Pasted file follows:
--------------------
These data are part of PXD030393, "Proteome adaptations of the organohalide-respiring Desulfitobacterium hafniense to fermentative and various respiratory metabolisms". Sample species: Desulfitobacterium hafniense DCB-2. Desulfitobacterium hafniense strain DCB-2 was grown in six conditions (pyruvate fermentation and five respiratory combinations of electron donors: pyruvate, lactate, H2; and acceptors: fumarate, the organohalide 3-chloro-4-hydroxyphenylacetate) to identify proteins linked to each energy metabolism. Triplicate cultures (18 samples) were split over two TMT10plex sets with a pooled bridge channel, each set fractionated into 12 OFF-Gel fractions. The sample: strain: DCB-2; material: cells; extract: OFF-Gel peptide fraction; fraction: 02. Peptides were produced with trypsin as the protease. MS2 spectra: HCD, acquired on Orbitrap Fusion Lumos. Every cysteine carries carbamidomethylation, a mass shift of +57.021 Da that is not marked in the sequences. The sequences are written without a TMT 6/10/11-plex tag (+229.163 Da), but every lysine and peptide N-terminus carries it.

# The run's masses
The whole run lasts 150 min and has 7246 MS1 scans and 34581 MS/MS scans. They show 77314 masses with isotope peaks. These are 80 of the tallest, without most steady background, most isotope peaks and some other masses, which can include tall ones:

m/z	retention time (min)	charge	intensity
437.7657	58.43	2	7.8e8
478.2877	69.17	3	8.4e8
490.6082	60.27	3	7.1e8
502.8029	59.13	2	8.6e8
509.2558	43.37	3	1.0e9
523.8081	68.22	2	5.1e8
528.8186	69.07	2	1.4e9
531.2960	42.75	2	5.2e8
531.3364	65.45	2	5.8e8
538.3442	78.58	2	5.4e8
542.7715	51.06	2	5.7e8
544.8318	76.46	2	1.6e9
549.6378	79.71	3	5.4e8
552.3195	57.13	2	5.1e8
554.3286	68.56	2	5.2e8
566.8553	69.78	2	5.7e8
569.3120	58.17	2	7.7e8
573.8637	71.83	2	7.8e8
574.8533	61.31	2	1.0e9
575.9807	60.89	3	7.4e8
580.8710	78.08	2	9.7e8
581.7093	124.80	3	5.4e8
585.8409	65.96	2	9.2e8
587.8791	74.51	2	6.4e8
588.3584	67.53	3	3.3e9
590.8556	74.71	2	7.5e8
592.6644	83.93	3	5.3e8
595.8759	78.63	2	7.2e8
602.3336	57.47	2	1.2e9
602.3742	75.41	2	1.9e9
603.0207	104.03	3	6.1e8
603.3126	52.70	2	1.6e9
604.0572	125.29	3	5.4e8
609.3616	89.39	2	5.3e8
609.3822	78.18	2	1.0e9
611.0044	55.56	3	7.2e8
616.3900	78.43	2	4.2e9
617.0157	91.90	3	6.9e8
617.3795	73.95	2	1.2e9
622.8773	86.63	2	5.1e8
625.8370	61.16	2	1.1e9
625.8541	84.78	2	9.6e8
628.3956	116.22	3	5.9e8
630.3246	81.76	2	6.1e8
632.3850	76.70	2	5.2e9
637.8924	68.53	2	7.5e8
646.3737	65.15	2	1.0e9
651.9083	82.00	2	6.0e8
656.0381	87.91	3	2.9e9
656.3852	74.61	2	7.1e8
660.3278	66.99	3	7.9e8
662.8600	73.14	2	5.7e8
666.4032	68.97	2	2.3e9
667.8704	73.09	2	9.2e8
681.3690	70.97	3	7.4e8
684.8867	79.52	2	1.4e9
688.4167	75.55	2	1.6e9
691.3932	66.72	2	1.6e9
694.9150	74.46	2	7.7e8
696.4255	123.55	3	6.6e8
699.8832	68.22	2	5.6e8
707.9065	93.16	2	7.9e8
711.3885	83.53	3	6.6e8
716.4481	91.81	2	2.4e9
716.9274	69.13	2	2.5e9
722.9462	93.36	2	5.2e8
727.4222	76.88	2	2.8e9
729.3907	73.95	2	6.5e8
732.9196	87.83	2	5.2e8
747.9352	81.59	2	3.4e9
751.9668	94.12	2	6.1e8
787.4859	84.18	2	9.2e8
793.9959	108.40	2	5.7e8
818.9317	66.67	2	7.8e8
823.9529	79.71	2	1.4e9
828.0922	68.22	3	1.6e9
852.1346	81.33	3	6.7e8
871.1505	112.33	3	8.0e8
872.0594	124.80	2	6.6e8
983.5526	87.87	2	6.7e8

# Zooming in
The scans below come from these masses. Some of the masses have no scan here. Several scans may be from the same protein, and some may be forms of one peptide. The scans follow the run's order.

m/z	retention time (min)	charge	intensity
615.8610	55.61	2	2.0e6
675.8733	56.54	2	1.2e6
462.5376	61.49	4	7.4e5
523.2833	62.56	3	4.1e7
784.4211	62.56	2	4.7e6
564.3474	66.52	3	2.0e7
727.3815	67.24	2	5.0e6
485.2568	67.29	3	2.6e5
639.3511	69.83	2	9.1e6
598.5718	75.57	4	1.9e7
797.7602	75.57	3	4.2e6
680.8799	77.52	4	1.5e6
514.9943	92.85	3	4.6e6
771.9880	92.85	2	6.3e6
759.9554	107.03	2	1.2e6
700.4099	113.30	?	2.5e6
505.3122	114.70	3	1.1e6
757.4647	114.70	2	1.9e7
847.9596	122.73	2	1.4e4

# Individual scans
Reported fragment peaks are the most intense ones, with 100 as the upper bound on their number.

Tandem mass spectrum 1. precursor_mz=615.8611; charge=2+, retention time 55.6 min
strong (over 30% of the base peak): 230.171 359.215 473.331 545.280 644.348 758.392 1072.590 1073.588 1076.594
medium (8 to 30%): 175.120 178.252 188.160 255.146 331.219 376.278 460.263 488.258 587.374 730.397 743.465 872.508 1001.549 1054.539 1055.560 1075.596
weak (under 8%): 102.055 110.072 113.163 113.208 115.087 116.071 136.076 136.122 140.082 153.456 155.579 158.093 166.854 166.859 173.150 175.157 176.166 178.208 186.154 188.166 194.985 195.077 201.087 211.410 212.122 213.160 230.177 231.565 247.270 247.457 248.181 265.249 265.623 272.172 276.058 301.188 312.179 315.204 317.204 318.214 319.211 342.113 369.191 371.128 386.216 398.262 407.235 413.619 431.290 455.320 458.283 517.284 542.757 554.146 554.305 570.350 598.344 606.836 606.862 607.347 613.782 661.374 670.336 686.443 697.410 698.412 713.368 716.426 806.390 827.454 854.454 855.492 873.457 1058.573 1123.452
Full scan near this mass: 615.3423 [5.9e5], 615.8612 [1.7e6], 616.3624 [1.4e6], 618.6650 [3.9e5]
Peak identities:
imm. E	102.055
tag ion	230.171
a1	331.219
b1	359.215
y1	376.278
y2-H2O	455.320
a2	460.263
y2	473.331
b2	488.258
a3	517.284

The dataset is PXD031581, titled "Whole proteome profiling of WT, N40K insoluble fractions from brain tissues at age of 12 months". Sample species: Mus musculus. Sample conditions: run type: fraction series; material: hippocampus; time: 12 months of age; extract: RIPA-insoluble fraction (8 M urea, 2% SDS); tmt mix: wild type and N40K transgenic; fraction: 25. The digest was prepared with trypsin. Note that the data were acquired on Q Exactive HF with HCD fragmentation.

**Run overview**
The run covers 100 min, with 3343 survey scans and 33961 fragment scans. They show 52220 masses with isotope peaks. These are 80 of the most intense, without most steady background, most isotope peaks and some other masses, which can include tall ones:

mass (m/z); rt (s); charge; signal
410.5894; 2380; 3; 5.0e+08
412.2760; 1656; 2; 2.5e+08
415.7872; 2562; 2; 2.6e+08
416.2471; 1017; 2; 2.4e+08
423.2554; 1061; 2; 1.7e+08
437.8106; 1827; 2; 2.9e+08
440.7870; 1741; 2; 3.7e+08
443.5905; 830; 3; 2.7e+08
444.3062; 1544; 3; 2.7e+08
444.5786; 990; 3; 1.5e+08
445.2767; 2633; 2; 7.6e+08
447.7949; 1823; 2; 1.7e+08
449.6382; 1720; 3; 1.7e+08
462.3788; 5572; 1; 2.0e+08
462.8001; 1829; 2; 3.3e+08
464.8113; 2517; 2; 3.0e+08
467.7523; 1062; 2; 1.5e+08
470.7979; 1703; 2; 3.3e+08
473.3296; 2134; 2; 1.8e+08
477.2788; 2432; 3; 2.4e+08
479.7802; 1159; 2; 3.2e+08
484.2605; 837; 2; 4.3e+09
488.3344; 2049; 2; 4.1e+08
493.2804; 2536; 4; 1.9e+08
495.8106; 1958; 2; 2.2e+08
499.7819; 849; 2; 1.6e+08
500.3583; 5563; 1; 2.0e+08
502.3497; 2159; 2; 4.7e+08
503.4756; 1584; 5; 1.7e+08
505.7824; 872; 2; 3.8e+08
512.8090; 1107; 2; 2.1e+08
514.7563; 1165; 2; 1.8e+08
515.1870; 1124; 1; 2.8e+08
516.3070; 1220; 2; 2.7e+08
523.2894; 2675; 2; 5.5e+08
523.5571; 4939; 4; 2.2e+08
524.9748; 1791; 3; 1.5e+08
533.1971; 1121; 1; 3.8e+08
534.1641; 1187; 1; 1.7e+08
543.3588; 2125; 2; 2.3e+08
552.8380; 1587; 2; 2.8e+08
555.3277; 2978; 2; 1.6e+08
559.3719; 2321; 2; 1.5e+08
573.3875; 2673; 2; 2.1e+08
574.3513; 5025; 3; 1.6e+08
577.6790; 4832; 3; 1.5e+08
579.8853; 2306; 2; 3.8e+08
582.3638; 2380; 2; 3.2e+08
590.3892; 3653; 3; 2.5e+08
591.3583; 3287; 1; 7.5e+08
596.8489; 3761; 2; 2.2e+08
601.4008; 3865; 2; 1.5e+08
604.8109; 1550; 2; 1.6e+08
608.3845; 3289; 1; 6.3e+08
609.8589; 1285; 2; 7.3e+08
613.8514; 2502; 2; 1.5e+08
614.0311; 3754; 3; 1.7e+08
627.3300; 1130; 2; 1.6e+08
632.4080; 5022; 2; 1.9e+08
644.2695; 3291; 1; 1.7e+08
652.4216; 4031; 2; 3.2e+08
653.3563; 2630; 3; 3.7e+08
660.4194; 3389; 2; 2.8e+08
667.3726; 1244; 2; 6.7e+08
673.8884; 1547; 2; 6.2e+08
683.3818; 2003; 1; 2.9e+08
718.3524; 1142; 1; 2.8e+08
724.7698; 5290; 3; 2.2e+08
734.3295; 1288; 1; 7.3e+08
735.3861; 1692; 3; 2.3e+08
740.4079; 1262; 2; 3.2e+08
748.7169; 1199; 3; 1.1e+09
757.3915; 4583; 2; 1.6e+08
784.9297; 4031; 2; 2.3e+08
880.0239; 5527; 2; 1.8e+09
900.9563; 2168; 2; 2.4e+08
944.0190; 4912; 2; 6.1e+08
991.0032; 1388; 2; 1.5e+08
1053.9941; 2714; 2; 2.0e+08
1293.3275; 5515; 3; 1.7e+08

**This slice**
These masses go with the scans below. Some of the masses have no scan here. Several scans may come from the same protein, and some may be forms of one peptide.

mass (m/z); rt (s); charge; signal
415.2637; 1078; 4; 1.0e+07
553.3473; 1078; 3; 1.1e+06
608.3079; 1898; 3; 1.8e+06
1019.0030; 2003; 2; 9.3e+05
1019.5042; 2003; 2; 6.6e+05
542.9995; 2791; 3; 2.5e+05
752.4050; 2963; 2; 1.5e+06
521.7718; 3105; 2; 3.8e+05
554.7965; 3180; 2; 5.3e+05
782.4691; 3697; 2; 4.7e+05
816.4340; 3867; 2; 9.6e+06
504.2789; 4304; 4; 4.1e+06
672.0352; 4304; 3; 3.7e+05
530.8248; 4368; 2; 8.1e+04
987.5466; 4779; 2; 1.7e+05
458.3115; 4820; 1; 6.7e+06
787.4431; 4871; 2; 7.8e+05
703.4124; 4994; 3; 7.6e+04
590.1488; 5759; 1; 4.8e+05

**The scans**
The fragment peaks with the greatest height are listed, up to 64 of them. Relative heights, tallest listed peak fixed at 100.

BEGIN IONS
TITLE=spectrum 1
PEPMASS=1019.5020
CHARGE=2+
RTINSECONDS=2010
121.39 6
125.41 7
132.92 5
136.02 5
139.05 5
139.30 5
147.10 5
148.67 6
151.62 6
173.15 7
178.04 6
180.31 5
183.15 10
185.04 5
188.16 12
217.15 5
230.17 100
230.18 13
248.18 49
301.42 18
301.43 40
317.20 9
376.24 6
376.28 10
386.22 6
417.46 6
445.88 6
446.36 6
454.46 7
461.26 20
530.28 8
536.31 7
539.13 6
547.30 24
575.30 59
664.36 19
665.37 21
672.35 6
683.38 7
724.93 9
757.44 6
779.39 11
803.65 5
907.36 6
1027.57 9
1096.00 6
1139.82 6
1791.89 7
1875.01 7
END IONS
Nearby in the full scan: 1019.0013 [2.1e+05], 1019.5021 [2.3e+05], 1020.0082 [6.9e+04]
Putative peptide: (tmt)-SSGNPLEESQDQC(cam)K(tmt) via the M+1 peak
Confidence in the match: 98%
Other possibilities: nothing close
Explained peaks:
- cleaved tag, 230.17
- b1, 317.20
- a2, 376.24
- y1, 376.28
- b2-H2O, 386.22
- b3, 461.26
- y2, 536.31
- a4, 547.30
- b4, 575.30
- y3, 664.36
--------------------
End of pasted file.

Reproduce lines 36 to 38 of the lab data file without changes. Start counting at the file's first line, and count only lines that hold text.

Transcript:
603.3126	52.70	2	1.6e9
604.0572	125.29	3	5.4e8
609.3616	89.39	2	5.3e8